The light dims from her as she becomes guarded again and I'm saddened she still thinks she has to be so careful and cautious with me. As if I'm explosive or breakable or poison. Radioactive waste. Self-conscious, she fidgets with the guitar strap. "It's for one of my classes at school."

"You're taking music classes?"

"Yeah. It's a composition one." She shrugs, trying to be nonchalant but I know nothing about this is casual. "I was just practicing."

"Sounds like much more than that. I like the song you were playing. Did you write it?"

"Yes," she answers shyly. I can tell she's not sure how I'm going to react, what I'll say, what else I will take from her. She's deliberately kept this from me. The sick reality sits heavily on my chest that she has been right not to trust me. I would have destroyed her, just as I had everything else that was important. I'd been too drunk not to. She's lost so much because of my addictions. "I've always wanted to play grandma Rose's guitar. I remember watching you sing when I was little."

The memory feels like I'm remembering a stranger, as if the girl I used to be and who I am now were never in this same body. As if my life ended and then began again and I became someone else entirely. Maybe I did.

"They don't make them like that anymore. The strings used to be made from sheep's wool." I laugh when Lexy's eyes get bigger and she quickly lifts her hands off. "Don't worry, they were changed out years ago. The whole thing is handpainted. Even those black roses on the front. It's a collector's item these days."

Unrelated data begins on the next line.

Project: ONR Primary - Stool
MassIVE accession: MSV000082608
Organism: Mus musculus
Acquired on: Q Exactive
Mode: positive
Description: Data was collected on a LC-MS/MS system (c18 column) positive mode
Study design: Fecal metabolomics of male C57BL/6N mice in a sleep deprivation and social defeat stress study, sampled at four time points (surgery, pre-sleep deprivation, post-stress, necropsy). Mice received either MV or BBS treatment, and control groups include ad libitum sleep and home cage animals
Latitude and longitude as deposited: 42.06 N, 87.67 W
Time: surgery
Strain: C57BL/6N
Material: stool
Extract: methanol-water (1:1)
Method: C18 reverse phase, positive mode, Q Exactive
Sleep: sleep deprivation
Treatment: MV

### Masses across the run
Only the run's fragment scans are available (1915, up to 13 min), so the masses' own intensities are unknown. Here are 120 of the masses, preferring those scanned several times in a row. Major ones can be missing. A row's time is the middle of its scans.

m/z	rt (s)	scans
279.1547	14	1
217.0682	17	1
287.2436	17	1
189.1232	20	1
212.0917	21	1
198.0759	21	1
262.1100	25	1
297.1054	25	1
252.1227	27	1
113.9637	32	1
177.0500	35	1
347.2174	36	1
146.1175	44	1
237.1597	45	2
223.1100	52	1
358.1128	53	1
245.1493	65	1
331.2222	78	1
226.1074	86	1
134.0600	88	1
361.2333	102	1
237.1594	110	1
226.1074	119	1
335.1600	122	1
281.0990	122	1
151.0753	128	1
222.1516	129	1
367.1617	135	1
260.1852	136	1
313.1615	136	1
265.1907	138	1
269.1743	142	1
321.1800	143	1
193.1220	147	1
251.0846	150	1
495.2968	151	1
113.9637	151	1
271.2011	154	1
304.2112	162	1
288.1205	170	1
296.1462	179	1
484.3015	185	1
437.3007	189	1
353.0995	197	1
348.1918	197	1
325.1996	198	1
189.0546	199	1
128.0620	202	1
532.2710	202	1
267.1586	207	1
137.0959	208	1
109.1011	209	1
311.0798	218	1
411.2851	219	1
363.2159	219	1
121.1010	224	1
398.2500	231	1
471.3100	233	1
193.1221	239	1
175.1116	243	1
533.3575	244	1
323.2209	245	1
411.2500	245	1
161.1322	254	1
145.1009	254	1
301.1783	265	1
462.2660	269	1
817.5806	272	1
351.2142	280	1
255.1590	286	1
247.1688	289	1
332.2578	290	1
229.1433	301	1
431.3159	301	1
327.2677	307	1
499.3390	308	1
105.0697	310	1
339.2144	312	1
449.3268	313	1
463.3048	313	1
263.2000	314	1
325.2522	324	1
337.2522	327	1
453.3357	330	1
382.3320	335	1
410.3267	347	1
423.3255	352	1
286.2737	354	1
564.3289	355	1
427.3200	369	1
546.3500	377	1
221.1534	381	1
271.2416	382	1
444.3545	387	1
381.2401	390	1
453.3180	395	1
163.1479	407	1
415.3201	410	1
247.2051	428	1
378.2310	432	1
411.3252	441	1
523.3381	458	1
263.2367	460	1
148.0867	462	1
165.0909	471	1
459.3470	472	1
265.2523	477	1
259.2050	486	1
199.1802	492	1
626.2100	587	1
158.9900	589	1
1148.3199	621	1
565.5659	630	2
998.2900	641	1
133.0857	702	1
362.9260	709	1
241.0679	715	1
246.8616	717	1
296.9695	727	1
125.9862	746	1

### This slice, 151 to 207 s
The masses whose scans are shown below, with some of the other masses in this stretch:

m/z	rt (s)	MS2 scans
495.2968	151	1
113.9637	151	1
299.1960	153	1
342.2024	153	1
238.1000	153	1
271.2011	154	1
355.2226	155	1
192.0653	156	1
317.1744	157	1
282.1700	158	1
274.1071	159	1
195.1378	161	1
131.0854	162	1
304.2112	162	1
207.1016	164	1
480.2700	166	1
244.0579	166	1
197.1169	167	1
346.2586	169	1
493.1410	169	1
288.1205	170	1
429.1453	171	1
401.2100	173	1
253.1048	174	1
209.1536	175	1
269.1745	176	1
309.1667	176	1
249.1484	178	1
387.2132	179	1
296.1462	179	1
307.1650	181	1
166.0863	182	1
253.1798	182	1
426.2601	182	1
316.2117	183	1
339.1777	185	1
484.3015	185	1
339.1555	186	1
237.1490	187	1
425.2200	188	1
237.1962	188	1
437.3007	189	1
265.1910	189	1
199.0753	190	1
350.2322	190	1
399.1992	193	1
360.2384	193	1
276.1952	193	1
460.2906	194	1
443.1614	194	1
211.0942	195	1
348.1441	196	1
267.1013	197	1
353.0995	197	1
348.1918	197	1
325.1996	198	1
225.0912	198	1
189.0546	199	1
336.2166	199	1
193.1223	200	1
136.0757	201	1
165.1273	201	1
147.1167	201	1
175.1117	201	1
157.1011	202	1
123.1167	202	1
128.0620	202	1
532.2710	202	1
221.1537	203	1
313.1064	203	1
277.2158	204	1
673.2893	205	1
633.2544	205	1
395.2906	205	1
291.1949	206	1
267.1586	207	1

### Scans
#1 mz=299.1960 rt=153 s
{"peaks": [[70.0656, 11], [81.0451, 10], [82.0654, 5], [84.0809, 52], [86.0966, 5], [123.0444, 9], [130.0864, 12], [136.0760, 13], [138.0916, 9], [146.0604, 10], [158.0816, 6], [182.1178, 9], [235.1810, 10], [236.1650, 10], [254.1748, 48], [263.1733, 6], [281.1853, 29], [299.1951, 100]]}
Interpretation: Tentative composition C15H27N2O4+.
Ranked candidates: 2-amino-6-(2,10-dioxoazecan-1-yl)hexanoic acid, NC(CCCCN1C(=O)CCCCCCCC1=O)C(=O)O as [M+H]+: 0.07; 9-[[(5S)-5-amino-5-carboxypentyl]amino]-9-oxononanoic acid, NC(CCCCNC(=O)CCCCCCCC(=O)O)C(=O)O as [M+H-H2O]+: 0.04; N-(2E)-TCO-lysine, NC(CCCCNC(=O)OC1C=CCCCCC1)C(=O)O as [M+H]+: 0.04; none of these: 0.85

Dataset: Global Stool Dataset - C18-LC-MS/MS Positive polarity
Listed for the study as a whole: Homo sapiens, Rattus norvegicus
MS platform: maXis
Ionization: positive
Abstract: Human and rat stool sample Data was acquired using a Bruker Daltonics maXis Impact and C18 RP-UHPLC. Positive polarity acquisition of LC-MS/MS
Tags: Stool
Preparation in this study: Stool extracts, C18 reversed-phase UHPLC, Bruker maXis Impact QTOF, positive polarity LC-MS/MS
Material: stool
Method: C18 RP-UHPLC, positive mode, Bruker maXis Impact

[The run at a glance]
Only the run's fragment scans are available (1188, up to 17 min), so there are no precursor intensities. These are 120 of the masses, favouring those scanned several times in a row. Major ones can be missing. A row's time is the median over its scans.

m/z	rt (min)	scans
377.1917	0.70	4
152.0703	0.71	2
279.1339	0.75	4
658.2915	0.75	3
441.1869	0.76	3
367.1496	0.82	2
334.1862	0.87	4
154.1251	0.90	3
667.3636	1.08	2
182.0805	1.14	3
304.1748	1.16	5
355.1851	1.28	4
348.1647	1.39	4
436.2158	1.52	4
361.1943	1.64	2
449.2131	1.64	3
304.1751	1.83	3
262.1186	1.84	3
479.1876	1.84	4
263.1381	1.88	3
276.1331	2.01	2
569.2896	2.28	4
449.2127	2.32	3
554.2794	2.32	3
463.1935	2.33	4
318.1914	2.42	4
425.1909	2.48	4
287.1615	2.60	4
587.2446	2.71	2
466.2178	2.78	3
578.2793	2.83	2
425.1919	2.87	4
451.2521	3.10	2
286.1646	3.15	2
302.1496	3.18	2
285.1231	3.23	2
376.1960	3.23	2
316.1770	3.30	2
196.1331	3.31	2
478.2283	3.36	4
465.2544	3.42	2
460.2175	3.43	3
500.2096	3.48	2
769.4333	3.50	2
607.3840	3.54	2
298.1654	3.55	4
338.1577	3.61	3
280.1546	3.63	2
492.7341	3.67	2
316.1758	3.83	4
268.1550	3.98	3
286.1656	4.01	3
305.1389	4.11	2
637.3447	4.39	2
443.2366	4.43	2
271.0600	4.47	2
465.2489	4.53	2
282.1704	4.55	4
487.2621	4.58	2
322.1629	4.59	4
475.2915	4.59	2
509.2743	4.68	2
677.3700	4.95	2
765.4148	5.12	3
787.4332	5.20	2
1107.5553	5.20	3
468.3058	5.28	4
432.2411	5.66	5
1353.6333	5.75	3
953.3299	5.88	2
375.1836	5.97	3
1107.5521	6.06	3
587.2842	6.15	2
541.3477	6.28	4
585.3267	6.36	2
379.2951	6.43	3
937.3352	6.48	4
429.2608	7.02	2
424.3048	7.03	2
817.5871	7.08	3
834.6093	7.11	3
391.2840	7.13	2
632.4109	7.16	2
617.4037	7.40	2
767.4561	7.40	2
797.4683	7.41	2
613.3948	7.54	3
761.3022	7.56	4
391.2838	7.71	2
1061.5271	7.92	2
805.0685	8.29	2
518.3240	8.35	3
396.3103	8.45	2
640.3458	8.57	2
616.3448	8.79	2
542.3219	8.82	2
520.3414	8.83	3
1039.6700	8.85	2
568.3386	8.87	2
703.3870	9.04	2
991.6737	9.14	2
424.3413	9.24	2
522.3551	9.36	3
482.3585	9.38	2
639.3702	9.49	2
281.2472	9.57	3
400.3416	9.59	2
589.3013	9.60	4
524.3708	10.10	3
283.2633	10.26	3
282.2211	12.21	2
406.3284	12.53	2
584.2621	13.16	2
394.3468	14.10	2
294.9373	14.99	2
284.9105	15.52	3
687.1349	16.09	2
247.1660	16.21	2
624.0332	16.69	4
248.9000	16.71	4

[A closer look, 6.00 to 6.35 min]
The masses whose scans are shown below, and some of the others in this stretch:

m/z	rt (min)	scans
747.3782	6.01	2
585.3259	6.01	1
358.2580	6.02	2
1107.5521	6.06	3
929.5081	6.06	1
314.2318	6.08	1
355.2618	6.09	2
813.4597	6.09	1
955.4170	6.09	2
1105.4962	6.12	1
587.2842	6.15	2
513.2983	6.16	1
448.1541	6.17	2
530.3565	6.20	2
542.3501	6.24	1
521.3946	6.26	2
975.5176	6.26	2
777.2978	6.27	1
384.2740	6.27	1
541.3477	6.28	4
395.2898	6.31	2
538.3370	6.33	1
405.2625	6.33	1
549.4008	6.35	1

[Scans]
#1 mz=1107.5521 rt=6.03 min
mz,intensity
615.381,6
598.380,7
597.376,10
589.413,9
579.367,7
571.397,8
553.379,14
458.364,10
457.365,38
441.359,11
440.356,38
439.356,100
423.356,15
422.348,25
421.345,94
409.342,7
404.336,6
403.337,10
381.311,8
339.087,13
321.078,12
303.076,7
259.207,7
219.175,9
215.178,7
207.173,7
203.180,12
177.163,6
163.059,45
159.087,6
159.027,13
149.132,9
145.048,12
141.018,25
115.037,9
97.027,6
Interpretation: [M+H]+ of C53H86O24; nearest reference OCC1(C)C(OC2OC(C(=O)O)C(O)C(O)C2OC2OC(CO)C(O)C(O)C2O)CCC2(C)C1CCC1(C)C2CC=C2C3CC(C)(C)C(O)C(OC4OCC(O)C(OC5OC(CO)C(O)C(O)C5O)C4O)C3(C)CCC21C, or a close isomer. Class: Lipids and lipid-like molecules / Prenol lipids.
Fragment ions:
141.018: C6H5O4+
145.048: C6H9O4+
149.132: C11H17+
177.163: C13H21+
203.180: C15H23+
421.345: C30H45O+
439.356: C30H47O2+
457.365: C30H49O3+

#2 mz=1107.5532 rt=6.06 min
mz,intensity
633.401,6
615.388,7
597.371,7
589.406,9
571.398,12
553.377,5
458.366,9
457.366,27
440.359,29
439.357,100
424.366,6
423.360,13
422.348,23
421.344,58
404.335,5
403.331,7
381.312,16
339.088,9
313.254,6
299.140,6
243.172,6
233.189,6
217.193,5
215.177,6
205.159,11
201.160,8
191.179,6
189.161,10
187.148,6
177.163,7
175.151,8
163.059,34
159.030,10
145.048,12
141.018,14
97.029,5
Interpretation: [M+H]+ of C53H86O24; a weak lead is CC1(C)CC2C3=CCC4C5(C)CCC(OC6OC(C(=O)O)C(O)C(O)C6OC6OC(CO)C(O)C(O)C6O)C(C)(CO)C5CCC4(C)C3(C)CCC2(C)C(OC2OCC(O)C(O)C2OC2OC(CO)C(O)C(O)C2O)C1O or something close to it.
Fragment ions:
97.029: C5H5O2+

Lexy reverently traces her fingertips over the glossy wood. "It's beautiful. I like the way it smells. Like dreams."

She's right, I realize, touched at how awestruck she is. What a precious way to put it. So many hopeful souls have played that exact guitar. I was one of them. And now so is she. "Yes, it does. Your grandma Rose taught me to sing on it. The first song I ever learned was on that guitar."

"What song was it?"

"She's Got You by Patsy Cline."

Lexy smiles. "I love that song. I don't know how to play it though."

"I could teach you some time if you'd like." I want to share this with her, a connection between two kindred beings. Music has a way of bonding people, even an alcoholic and her daughter.

"Yeah, that would be great."

Stretching out my legs, I lean back on my hands, look up through the canopy of branches. Even though we're sheltered under the shade, the air is still muggy and warm and smells of honeysuckle and delta-soaked soil. "This was always one of my favorite spots on the ranch."